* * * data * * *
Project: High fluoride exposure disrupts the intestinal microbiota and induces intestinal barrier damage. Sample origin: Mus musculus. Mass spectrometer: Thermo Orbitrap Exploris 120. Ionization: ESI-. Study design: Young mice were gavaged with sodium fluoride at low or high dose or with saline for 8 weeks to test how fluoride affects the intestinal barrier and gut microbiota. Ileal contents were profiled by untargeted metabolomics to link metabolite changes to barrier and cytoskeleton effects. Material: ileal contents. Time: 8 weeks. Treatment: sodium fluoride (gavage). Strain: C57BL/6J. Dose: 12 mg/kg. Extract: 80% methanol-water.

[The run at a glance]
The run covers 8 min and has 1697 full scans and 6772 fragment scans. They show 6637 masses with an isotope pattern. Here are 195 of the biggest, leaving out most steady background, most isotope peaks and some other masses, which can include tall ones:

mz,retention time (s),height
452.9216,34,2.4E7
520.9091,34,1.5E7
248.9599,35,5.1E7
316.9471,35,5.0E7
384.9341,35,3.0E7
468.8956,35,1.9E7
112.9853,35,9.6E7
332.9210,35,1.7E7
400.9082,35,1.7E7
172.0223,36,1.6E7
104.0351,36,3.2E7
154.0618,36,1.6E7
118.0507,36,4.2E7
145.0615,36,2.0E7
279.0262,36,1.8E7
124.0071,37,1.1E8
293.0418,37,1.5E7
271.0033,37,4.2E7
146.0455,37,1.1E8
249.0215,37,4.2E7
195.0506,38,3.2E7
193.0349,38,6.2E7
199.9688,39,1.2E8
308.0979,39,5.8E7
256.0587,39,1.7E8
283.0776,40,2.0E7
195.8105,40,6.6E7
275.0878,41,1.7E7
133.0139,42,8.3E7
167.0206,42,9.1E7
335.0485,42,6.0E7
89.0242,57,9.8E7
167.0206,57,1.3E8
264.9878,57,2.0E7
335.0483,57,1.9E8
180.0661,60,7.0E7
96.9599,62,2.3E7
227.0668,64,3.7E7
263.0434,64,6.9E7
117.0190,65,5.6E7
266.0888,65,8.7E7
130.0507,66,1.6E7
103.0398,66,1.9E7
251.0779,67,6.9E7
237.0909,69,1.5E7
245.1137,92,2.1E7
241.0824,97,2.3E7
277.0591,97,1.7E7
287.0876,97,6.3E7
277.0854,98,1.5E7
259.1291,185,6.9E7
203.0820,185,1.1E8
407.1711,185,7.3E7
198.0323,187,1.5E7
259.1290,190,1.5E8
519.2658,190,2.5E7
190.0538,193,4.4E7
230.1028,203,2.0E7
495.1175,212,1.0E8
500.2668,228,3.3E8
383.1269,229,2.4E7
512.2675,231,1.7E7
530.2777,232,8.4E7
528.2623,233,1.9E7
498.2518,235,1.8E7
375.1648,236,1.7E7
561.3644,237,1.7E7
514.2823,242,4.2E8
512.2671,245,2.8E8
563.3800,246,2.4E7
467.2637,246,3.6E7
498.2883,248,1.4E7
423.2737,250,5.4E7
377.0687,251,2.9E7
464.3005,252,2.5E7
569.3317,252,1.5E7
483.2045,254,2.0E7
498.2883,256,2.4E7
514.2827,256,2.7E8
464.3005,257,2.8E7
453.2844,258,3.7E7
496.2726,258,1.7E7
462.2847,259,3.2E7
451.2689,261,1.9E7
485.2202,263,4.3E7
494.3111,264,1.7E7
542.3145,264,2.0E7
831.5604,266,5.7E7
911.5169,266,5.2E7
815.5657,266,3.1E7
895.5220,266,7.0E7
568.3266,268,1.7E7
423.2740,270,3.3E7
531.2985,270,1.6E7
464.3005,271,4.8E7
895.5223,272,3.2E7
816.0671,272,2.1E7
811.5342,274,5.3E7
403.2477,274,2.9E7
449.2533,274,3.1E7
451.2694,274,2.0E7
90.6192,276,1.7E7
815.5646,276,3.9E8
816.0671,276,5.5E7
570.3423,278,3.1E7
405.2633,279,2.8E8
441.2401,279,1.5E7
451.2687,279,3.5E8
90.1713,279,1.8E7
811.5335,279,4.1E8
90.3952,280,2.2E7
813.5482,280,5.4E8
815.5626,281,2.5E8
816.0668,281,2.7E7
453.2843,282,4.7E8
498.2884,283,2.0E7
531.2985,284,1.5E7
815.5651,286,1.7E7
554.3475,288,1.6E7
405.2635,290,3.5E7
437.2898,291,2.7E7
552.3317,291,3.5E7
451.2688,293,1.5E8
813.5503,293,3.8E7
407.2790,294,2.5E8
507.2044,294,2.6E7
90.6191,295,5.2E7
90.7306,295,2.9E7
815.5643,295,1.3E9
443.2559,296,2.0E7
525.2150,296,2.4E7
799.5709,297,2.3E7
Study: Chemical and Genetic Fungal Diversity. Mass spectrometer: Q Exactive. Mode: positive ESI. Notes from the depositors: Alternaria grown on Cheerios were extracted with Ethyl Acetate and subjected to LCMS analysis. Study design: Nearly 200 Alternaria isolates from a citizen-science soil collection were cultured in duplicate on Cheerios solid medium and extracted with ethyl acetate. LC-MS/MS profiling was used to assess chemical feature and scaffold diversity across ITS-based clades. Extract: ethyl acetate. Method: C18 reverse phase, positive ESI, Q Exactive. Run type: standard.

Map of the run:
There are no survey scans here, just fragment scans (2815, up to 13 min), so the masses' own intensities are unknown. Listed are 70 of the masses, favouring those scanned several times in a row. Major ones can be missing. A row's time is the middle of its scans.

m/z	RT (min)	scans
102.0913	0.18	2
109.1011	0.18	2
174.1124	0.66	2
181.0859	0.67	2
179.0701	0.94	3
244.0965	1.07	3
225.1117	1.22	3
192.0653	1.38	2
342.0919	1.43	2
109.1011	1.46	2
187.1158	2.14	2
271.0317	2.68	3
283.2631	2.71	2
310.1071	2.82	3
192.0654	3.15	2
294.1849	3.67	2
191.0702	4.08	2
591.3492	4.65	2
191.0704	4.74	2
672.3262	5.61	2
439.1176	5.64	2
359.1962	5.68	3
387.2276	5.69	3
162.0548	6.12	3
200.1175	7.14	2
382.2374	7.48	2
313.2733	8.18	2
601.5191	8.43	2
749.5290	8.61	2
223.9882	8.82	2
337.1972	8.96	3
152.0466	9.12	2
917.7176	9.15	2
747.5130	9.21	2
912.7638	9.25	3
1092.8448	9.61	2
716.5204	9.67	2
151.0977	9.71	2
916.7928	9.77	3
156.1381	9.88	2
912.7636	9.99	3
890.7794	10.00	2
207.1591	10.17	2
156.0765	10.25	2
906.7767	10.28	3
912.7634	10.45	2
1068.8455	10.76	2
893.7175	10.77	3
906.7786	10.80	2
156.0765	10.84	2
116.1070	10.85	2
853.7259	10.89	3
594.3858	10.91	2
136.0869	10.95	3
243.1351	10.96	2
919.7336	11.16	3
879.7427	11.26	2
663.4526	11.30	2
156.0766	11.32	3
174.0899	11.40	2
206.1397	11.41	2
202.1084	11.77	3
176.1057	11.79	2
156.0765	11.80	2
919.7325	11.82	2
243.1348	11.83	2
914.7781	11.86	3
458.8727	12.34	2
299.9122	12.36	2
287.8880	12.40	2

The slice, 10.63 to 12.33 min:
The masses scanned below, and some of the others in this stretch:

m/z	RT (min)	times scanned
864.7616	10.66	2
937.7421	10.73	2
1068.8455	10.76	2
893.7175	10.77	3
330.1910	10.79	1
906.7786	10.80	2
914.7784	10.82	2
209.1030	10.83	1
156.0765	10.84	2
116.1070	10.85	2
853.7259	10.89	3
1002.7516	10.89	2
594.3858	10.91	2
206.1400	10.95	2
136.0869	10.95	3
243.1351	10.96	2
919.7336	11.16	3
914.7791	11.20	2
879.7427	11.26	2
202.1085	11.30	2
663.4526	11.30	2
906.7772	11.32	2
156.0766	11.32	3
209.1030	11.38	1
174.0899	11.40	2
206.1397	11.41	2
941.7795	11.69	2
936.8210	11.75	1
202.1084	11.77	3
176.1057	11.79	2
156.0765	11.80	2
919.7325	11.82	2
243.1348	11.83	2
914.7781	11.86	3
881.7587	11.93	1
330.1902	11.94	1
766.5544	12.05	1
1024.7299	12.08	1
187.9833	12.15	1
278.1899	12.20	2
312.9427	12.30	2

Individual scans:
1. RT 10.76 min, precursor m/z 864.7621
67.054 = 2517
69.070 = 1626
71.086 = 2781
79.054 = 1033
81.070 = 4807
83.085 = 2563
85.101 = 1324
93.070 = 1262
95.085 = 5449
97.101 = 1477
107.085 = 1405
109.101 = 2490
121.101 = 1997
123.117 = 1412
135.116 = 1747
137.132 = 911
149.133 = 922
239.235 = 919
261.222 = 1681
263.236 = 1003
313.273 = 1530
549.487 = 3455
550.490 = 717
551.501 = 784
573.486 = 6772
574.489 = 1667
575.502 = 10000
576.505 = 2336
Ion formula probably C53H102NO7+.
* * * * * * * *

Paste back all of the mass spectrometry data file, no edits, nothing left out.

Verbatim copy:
Project: High fluoride exposure disrupts the intestinal microbiota and induces intestinal barrier damage. Sample origin: Mus musculus. Mass spectrometer: Thermo Orbitrap Exploris 120. Ionization: ESI-. Study design: Young mice were gavaged with sodium fluoride at low or high dose or with saline for 8 weeks to test how fluoride affects the intestinal barrier and gut microbiota. Ileal contents were profiled by untargeted metabolomics to link metabolite changes to barrier and cytoskeleton effects. Material: ileal contents. Time: 8 weeks. Treatment: sodium fluoride (gavage). Strain: C57BL/6J. Dose: 12 mg/kg. Extract: 80% methanol-water.

[The run at a glance]
The run covers 8 min and has 1697 full scans and 6772 fragment scans. They show 6637 masses with an isotope pattern. Here are 195 of the biggest, leaving out most steady background, most isotope peaks and some other masses, which can include tall ones:

mz,retention time (s),height
452.9216,34,2.4E7
520.9091,34,1.5E7
248.9599,35,5.1E7
316.9471,35,5.0E7
384.9341,35,3.0E7
468.8956,35,1.9E7
112.9853,35,9.6E7
332.9210,35,1.7E7
400.9082,35,1.7E7
172.0223,36,1.6E7
104.0351,36,3.2E7
154.0618,36,1.6E7
118.0507,36,4.2E7
145.0615,36,2.0E7
279.0262,36,1.8E7
124.0071,37,1.1E8
293.0418,37,1.5E7
271.0033,37,4.2E7
146.0455,37,1.1E8
249.0215,37,4.2E7
195.0506,38,3.2E7
193.0349,38,6.2E7
199.9688,39,1.2E8
308.0979,39,5.8E7
256.0587,39,1.7E8
283.0776,40,2.0E7
195.8105,40,6.6E7
275.0878,41,1.7E7
133.0139,42,8.3E7
167.0206,42,9.1E7
335.0485,42,6.0E7
89.0242,57,9.8E7
167.0206,57,1.3E8
264.9878,57,2.0E7
335.0483,57,1.9E8
180.0661,60,7.0E7
96.9599,62,2.3E7
227.0668,64,3.7E7
263.0434,64,6.9E7
117.0190,65,5.6E7
266.0888,65,8.7E7
130.0507,66,1.6E7
103.0398,66,1.9E7
251.0779,67,6.9E7
237.0909,69,1.5E7
245.1137,92,2.1E7
241.0824,97,2.3E7
277.0591,97,1.7E7
287.0876,97,6.3E7
277.0854,98,1.5E7
259.1291,185,6.9E7
203.0820,185,1.1E8
407.1711,185,7.3E7
198.0323,187,1.5E7
259.1290,190,1.5E8
519.2658,190,2.5E7
190.0538,193,4.4E7
230.1028,203,2.0E7
495.1175,212,1.0E8
500.2668,228,3.3E8
383.1269,229,2.4E7
512.2675,231,1.7E7
530.2777,232,8.4E7
528.2623,233,1.9E7
498.2518,235,1.8E7
375.1648,236,1.7E7
561.3644,237,1.7E7
514.2823,242,4.2E8
512.2671,245,2.8E8
563.3800,246,2.4E7
467.2637,246,3.6E7
498.2883,248,1.4E7
423.2737,250,5.4E7
377.0687,251,2.9E7
464.3005,252,2.5E7
569.3317,252,1.5E7
483.2045,254,2.0E7
498.2883,256,2.4E7
514.2827,256,2.7E8
464.3005,257,2.8E7
453.2844,258,3.7E7
496.2726,258,1.7E7
462.2847,259,3.2E7
451.2689,261,1.9E7
485.2202,263,4.3E7
494.3111,264,1.7E7
542.3145,264,2.0E7
831.5604,266,5.7E7
911.5169,266,5.2E7
815.5657,266,3.1E7
895.5220,266,7.0E7
568.3266,268,1.7E7
423.2740,270,3.3E7
531.2985,270,1.6E7
464.3005,271,4.8E7
895.5223,272,3.2E7
816.0671,272,2.1E7
811.5342,274,5.3E7
403.2477,274,2.9E7
449.2533,274,3.1E7
451.2694,274,2.0E7
90.6192,276,1.7E7
815.5646,276,3.9E8
816.0671,276,5.5E7
570.3423,278,3.1E7
405.2633,279,2.8E8
441.2401,279,1.5E7
451.2687,279,3.5E8
90.1713,279,1.8E7
811.5335,279,4.1E8
90.3952,280,2.2E7
813.5482,280,5.4E8
815.5626,281,2.5E8
816.0668,281,2.7E7
453.2843,282,4.7E8
498.2884,283,2.0E7
531.2985,284,1.5E7
815.5651,286,1.7E7
554.3475,288,1.6E7
405.2635,290,3.5E7
437.2898,291,2.7E7
552.3317,291,3.5E7
451.2688,293,1.5E8
813.5503,293,3.8E7
407.2790,294,2.5E8
507.2044,294,2.6E7
90.6191,295,5.2E7
90.7306,295,2.9E7
815.5643,295,1.3E9
443.2559,296,2.0E7
525.2150,296,2.4E7
799.5709,297,2.3E7
Study: Chemical and Genetic Fungal Diversity. Mass spectrometer: Q Exactive. Mode: positive ESI. Notes from the depositors: Alternaria grown on Cheerios were extracted with Ethyl Acetate and subjected to LCMS analysis. Study design: Nearly 200 Alternaria isolates from a citizen-science soil collection were cultured in duplicate on Cheerios solid medium and extracted with ethyl acetate. LC-MS/MS profiling was used to assess chemical feature and scaffold diversity across ITS-based clades. Extract: ethyl acetate. Method: C18 reverse phase, positive ESI, Q Exactive. Run type: standard.

Map of the run:
There are no survey scans here, just fragment scans (2815, up to 13 min), so the masses' own intensities are unknown. Listed are 70 of the masses, favouring those scanned several times in a row. Major ones can be missing. A row's time is the middle of its scans.

m/z	RT (min)	scans
102.0913	0.18	2
109.1011	0.18	2
174.1124	0.66	2
181.0859	0.67	2
179.0701	0.94	3
244.0965	1.07	3
225.1117	1.22	3
192.0653	1.38	2
342.0919	1.43	2
109.1011	1.46	2
187.1158	2.14	2
271.0317	2.68	3
283.2631	2.71	2
310.1071	2.82	3
192.0654	3.15	2
294.1849	3.67	2
191.0702	4.08	2
591.3492	4.65	2
191.0704	4.74	2
672.3262	5.61	2
439.1176	5.64	2
359.1962	5.68	3
387.2276	5.69	3
162.0548	6.12	3
200.1175	7.14	2
382.2374	7.48	2
313.2733	8.18	2
601.5191	8.43	2
749.5290	8.61	2
223.9882	8.82	2
337.1972	8.96	3
152.0466	9.12	2
917.7176	9.15	2
747.5130	9.21	2
912.7638	9.25	3
1092.8448	9.61	2
716.5204	9.67	2
151.0977	9.71	2
916.7928	9.77	3
156.1381	9.88	2
912.7636	9.99	3
890.7794	10.00	2
207.1591	10.17	2
156.0765	10.25	2
906.7767	10.28	3
912.7634	10.45	2
1068.8455	10.76	2
893.7175	10.77	3
906.7786	10.80	2
156.0765	10.84	2
116.1070	10.85	2
853.7259	10.89	3
594.3858	10.91	2
136.0869	10.95	3
243.1351	10.96	2
919.7336	11.16	3
879.7427	11.26	2
663.4526	11.30	2
156.0766	11.32	3
174.0899	11.40	2
206.1397	11.41	2
202.1084	11.77	3
176.1057	11.79	2
156.0765	11.80	2
919.7325	11.82	2
243.1348	11.83	2
914.7781	11.86	3
458.8727	12.34	2
299.9122	12.36	2
287.8880	12.40	2

The slice, 10.63 to 12.33 min:
The masses scanned below, and some of the others in this stretch:

m/z	RT (min)	times scanned
864.7616	10.66	2
937.7421	10.73	2
1068.8455	10.76	2
893.7175	10.77	3
330.1910	10.79	1
906.7786	10.80	2
914.7784	10.82	2
209.1030	10.83	1
156.0765	10.84	2
116.1070	10.85	2
853.7259	10.89	3
1002.7516	10.89	2
594.3858	10.91	2
206.1400	10.95	2
136.0869	10.95	3
243.1351	10.96	2
919.7336	11.16	3
914.7791	11.20	2
879.7427	11.26	2
202.1085	11.30	2
663.4526	11.30	2
906.7772	11.32	2
156.0766	11.32	3
209.1030	11.38	1
174.0899	11.40	2
206.1397	11.41	2
941.7795	11.69	2
936.8210	11.75	1
202.1084	11.77	3
176.1057	11.79	2
156.0765	11.80	2
919.7325	11.82	2
243.1348	11.83	2
914.7781	11.86	3
881.7587	11.93	1
330.1902	11.94	1
766.5544	12.05	1
1024.7299	12.08	1
187.9833	12.15	1
278.1899	12.20	2
312.9427	12.30	2

Individual scans:
1. RT 10.76 min, precursor m/z 864.7621
67.054 = 2517
69.070 = 1626
71.086 = 2781
79.054 = 1033
81.070 = 4807
83.085 = 2563
85.101 = 1324
93.070 = 1262
95.085 = 5449
97.101 = 1477
107.085 = 1405
109.101 = 2490
121.101 = 1997
123.117 = 1412
135.116 = 1747
137.132 = 911
149.133 = 922
239.235 = 919
261.222 = 1681
263.236 = 1003
313.273 = 1530
549.487 = 3455
550.490 = 717
551.501 = 784
573.486 = 6772
574.489 = 1667
575.502 = 10000
576.505 = 2336
Ion formula probably C53H102NO7+.